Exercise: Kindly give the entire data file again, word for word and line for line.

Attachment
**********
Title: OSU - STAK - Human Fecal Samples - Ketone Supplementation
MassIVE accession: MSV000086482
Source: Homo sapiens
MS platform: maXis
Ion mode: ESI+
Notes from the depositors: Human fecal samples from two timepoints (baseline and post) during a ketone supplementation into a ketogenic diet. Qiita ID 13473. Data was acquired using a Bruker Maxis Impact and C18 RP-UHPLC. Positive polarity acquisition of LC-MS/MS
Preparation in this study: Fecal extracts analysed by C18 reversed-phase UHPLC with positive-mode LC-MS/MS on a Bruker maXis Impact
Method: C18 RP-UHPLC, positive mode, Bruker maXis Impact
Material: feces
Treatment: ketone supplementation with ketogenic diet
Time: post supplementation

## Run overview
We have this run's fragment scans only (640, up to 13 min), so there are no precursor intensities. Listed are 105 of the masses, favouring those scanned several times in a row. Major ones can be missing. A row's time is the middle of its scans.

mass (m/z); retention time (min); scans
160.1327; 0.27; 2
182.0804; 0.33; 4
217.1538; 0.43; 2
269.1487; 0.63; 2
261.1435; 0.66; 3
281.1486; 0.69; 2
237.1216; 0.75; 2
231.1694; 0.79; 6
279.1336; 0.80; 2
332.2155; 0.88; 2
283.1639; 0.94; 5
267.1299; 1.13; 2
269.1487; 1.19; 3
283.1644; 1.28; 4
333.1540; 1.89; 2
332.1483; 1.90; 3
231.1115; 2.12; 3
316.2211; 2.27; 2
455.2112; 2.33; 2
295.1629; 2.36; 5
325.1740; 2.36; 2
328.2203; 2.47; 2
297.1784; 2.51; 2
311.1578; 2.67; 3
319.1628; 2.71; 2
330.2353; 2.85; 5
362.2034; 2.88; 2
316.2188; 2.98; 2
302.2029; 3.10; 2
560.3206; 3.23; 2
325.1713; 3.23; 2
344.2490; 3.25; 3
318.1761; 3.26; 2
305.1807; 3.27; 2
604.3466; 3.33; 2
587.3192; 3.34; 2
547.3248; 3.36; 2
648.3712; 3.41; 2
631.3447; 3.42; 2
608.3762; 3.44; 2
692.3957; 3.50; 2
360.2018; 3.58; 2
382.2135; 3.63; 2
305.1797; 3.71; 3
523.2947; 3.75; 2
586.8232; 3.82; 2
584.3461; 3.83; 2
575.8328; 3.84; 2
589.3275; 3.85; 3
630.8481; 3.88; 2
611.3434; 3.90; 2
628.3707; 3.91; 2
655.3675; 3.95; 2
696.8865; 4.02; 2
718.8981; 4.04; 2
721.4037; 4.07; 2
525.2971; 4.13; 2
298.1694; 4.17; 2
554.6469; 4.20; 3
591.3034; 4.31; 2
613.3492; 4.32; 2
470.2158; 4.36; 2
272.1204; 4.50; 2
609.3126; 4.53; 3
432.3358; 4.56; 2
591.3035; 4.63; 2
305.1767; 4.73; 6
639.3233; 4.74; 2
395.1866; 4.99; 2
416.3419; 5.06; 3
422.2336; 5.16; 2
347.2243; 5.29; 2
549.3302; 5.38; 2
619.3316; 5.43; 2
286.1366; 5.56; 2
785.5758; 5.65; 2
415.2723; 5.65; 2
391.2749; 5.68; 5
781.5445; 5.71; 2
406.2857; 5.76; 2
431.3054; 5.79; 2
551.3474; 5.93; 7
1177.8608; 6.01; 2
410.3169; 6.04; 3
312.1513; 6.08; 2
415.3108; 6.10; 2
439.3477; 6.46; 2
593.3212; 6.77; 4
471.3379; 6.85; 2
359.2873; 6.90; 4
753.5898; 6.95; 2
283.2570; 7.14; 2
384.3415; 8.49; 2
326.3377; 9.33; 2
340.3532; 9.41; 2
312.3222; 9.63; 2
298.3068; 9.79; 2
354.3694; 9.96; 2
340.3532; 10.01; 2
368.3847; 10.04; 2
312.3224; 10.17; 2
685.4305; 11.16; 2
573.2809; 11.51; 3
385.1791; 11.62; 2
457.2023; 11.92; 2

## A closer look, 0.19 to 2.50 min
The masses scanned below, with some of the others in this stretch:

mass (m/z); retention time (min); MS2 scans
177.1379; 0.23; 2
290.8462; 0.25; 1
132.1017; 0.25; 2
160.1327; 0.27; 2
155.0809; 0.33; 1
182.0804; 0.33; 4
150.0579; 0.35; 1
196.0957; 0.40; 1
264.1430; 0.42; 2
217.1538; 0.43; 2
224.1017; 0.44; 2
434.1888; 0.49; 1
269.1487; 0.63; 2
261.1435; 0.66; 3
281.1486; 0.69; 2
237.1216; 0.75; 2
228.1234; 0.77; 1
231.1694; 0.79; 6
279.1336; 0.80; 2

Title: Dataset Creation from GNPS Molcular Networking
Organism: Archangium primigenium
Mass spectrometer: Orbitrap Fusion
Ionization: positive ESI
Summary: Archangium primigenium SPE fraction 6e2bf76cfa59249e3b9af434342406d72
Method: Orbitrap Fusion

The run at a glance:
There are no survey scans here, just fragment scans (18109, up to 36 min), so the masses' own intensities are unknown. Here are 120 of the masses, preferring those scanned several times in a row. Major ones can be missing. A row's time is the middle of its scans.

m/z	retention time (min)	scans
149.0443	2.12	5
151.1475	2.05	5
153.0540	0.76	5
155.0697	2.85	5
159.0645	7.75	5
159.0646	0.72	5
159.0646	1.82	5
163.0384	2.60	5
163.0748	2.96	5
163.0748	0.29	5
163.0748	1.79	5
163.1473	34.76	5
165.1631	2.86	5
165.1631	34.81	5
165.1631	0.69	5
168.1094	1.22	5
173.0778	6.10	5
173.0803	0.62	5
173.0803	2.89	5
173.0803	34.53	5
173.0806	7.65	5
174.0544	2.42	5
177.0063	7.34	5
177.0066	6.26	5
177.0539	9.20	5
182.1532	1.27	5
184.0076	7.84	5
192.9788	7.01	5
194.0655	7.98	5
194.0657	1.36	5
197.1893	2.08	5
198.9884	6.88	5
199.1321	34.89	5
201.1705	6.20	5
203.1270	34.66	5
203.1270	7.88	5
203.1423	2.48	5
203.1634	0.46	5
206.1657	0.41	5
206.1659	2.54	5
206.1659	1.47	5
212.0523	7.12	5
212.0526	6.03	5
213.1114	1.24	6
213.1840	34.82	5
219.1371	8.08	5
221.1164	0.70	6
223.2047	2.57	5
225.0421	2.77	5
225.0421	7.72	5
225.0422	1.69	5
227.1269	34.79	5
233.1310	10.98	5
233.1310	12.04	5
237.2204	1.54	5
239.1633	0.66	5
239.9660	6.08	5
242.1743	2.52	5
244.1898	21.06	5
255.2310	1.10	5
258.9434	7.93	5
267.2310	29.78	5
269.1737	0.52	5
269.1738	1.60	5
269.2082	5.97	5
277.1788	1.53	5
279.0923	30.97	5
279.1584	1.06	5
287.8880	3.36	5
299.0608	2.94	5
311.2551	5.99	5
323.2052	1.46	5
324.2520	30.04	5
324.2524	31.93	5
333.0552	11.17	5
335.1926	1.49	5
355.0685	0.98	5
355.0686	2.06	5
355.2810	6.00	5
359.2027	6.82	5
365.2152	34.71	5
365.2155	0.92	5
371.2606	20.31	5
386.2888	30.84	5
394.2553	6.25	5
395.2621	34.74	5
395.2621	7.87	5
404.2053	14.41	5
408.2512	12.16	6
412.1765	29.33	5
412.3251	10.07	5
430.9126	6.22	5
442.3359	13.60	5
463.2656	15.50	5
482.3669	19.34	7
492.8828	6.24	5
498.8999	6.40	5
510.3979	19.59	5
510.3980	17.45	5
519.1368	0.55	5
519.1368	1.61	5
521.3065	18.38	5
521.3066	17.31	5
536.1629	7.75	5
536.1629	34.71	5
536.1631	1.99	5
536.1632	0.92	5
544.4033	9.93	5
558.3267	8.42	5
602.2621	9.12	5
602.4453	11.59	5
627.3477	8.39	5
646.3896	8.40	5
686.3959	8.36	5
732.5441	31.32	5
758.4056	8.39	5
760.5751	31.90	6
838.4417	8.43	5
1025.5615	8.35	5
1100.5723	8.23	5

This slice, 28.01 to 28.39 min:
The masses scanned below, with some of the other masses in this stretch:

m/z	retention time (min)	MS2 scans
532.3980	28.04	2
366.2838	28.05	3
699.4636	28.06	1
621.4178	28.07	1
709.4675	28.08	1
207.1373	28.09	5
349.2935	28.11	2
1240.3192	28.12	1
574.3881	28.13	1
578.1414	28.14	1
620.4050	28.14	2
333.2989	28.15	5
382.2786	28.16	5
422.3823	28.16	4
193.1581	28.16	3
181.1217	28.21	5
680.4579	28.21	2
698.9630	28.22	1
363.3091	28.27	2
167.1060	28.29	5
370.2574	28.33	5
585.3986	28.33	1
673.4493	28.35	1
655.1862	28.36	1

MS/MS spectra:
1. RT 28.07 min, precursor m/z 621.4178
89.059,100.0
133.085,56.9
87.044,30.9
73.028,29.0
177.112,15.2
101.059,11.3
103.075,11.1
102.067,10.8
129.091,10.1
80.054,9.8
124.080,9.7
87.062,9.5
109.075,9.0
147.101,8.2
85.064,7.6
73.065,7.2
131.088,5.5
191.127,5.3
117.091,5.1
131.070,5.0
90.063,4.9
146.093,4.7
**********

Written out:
Title: OSU - STAK - Human Fecal Samples - Ketone Supplementation
MassIVE accession: MSV000086482
Source: Homo sapiens
MS platform: maXis
Ion mode: ESI+
Notes from the depositors: Human fecal samples from two timepoints (baseline and post) during a ketone supplementation into a ketogenic diet. Qiita ID 13473. Data was acquired using a Bruker Maxis Impact and C18 RP-UHPLC. Positive polarity acquisition of LC-MS/MS
Preparation in this study: Fecal extracts analysed by C18 reversed-phase UHPLC with positive-mode LC-MS/MS on a Bruker maXis Impact
Method: C18 RP-UHPLC, positive mode, Bruker maXis Impact
Material: feces
Treatment: ketone supplementation with ketogenic diet
Time: post supplementation

## Run overview
We have this run's fragment scans only (640, up to 13 min), so there are no precursor intensities. Listed are 105 of the masses, favouring those scanned several times in a row. Major ones can be missing. A row's time is the middle of its scans.

mass (m/z); retention time (min); scans
160.1327; 0.27; 2
182.0804; 0.33; 4
217.1538; 0.43; 2
269.1487; 0.63; 2
261.1435; 0.66; 3
281.1486; 0.69; 2
237.1216; 0.75; 2
231.1694; 0.79; 6
279.1336; 0.80; 2
332.2155; 0.88; 2
283.1639; 0.94; 5
267.1299; 1.13; 2
269.1487; 1.19; 3
283.1644; 1.28; 4
333.1540; 1.89; 2
332.1483; 1.90; 3
231.1115; 2.12; 3
316.2211; 2.27; 2
455.2112; 2.33; 2
295.1629; 2.36; 5
325.1740; 2.36; 2
328.2203; 2.47; 2
297.1784; 2.51; 2
311.1578; 2.67; 3
319.1628; 2.71; 2
330.2353; 2.85; 5
362.2034; 2.88; 2
316.2188; 2.98; 2
302.2029; 3.10; 2
560.3206; 3.23; 2
325.1713; 3.23; 2
344.2490; 3.25; 3
318.1761; 3.26; 2
305.1807; 3.27; 2
604.3466; 3.33; 2
587.3192; 3.34; 2
547.3248; 3.36; 2
648.3712; 3.41; 2
631.3447; 3.42; 2
608.3762; 3.44; 2
692.3957; 3.50; 2
360.2018; 3.58; 2
382.2135; 3.63; 2
305.1797; 3.71; 3
523.2947; 3.75; 2
586.8232; 3.82; 2
584.3461; 3.83; 2
575.8328; 3.84; 2
589.3275; 3.85; 3
630.8481; 3.88; 2
611.3434; 3.90; 2
628.3707; 3.91; 2
655.3675; 3.95; 2
696.8865; 4.02; 2
718.8981; 4.04; 2
721.4037; 4.07; 2
525.2971; 4.13; 2
298.1694; 4.17; 2
554.6469; 4.20; 3
591.3034; 4.31; 2
613.3492; 4.32; 2
470.2158; 4.36; 2
272.1204; 4.50; 2
609.3126; 4.53; 3
432.3358; 4.56; 2
591.3035; 4.63; 2
305.1767; 4.73; 6
639.3233; 4.74; 2
395.1866; 4.99; 2
416.3419; 5.06; 3
422.2336; 5.16; 2
347.2243; 5.29; 2
549.3302; 5.38; 2
619.3316; 5.43; 2
286.1366; 5.56; 2
785.5758; 5.65; 2
415.2723; 5.65; 2
391.2749; 5.68; 5
781.5445; 5.71; 2
406.2857; 5.76; 2
431.3054; 5.79; 2
551.3474; 5.93; 7
1177.8608; 6.01; 2
410.3169; 6.04; 3
312.1513; 6.08; 2
415.3108; 6.10; 2
439.3477; 6.46; 2
593.3212; 6.77; 4
471.3379; 6.85; 2
359.2873; 6.90; 4
753.5898; 6.95; 2
283.2570; 7.14; 2
384.3415; 8.49; 2
326.3377; 9.33; 2
340.3532; 9.41; 2
312.3222; 9.63; 2
298.3068; 9.79; 2
354.3694; 9.96; 2
340.3532; 10.01; 2
368.3847; 10.04; 2
312.3224; 10.17; 2
685.4305; 11.16; 2
573.2809; 11.51; 3
385.1791; 11.62; 2
457.2023; 11.92; 2

## A closer look, 0.19 to 2.50 min
The masses scanned below, with some of the others in this stretch:

mass (m/z); retention time (min); MS2 scans
177.1379; 0.23; 2
290.8462; 0.25; 1
132.1017; 0.25; 2
160.1327; 0.27; 2
155.0809; 0.33; 1
182.0804; 0.33; 4
150.0579; 0.35; 1
196.0957; 0.40; 1
264.1430; 0.42; 2
217.1538; 0.43; 2
224.1017; 0.44; 2
434.1888; 0.49; 1
269.1487; 0.63; 2
261.1435; 0.66; 3
281.1486; 0.69; 2
237.1216; 0.75; 2
228.1234; 0.77; 1
231.1694; 0.79; 6
279.1336; 0.80; 2

Title: Dataset Creation from GNPS Molcular Networking
Organism: Archangium primigenium
Mass spectrometer: Orbitrap Fusion
Ionization: positive ESI
Summary: Archangium primigenium SPE fraction 6e2bf76cfa59249e3b9af434342406d72
Method: Orbitrap Fusion

The run at a glance:
There are no survey scans here, just fragment scans (18109, up to 36 min), so the masses' own intensities are unknown. Here are 120 of the masses, preferring those scanned several times in a row. Major ones can be missing. A row's time is the middle of its scans.

m/z	retention time (min)	scans
149.0443	2.12	5
151.1475	2.05	5
153.0540	0.76	5
155.0697	2.85	5
159.0645	7.75	5
159.0646	0.72	5
159.0646	1.82	5
163.0384	2.60	5
163.0748	2.96	5
163.0748	0.29	5
163.0748	1.79	5
163.1473	34.76	5
165.1631	2.86	5
165.1631	34.81	5
165.1631	0.69	5
168.1094	1.22	5
173.0778	6.10	5
173.0803	0.62	5
173.0803	2.89	5
173.0803	34.53	5
173.0806	7.65	5
174.0544	2.42	5
177.0063	7.34	5
177.0066	6.26	5
177.0539	9.20	5
182.1532	1.27	5
184.0076	7.84	5
192.9788	7.01	5
194.0655	7.98	5
194.0657	1.36	5
197.1893	2.08	5
198.9884	6.88	5
199.1321	34.89	5
201.1705	6.20	5
203.1270	34.66	5
203.1270	7.88	5
203.1423	2.48	5
203.1634	0.46	5
206.1657	0.41	5
206.1659	2.54	5
206.1659	1.47	5
212.0523	7.12	5
212.0526	6.03	5
213.1114	1.24	6
213.1840	34.82	5
219.1371	8.08	5
221.1164	0.70	6
223.2047	2.57	5
225.0421	2.77	5
225.0421	7.72	5
225.0422	1.69	5
227.1269	34.79	5
233.1310	10.98	5
233.1310	12.04	5
237.2204	1.54	5
239.1633	0.66	5
239.9660	6.08	5
242.1743	2.52	5
244.1898	21.06	5
255.2310	1.10	5
258.9434	7.93	5
267.2310	29.78	5
269.1737	0.52	5
269.1738	1.60	5
269.2082	5.97	5
277.1788	1.53	5
279.0923	30.97	5
279.1584	1.06	5
287.8880	3.36	5
299.0608	2.94	5
311.2551	5.99	5
323.2052	1.46	5
324.2520	30.04	5
324.2524	31.93	5
333.0552	11.17	5
335.1926	1.49	5
355.0685	0.98	5
355.0686	2.06	5
355.2810	6.00	5
359.2027	6.82	5
365.2152	34.71	5
365.2155	0.92	5
371.2606	20.31	5
386.2888	30.84	5
394.2553	6.25	5
395.2621	34.74	5
395.2621	7.87	5
404.2053	14.41	5
408.2512	12.16	6
412.1765	29.33	5
412.3251	10.07	5
430.9126	6.22	5
442.3359	13.60	5
463.2656	15.50	5
482.3669	19.34	7
492.8828	6.24	5
498.8999	6.40	5
510.3979	19.59	5
510.3980	17.45	5
519.1368	0.55	5
519.1368	1.61	5
521.3065	18.38	5
521.3066	17.31	5
536.1629	7.75	5
536.1629	34.71	5
536.1631	1.99	5
536.1632	0.92	5
544.4033	9.93	5
558.3267	8.42	5
602.2621	9.12	5
602.4453	11.59	5
627.3477	8.39	5
646.3896	8.40	5
686.3959	8.36	5
732.5441	31.32	5
758.4056	8.39	5
760.5751	31.90	6
838.4417	8.43	5
1025.5615	8.35	5
1100.5723	8.23	5

This slice, 28.01 to 28.39 min:
The masses scanned below, with some of the other masses in this stretch:

m/z	retention time (min)	MS2 scans
532.3980	28.04	2
366.2838	28.05	3
699.4636	28.06	1
621.4178	28.07	1
709.4675	28.08	1
207.1373	28.09	5
349.2935	28.11	2
1240.3192	28.12	1
574.3881	28.13	1
578.1414	28.14	1
620.4050	28.14	2
333.2989	28.15	5
382.2786	28.16	5
422.3823	28.16	4
193.1581	28.16	3
181.1217	28.21	5
680.4579	28.21	2
698.9630	28.22	1
363.3091	28.27	2
167.1060	28.29	5
370.2574	28.33	5
585.3986	28.33	1
673.4493	28.35	1
655.1862	28.36	1

MS/MS spectra:
1. RT 28.07 min, precursor m/z 621.4178
89.059,100.0
133.085,56.9
87.044,30.9
73.028,29.0
177.112,15.2
101.059,11.3
103.075,11.1
102.067,10.8
129.091,10.1
80.054,9.8
124.080,9.7
87.062,9.5
109.075,9.0
147.101,8.2
85.064,7.6
73.065,7.2
131.088,5.5
191.127,5.3
117.091,5.1
131.070,5.0
90.063,4.9
146.093,4.7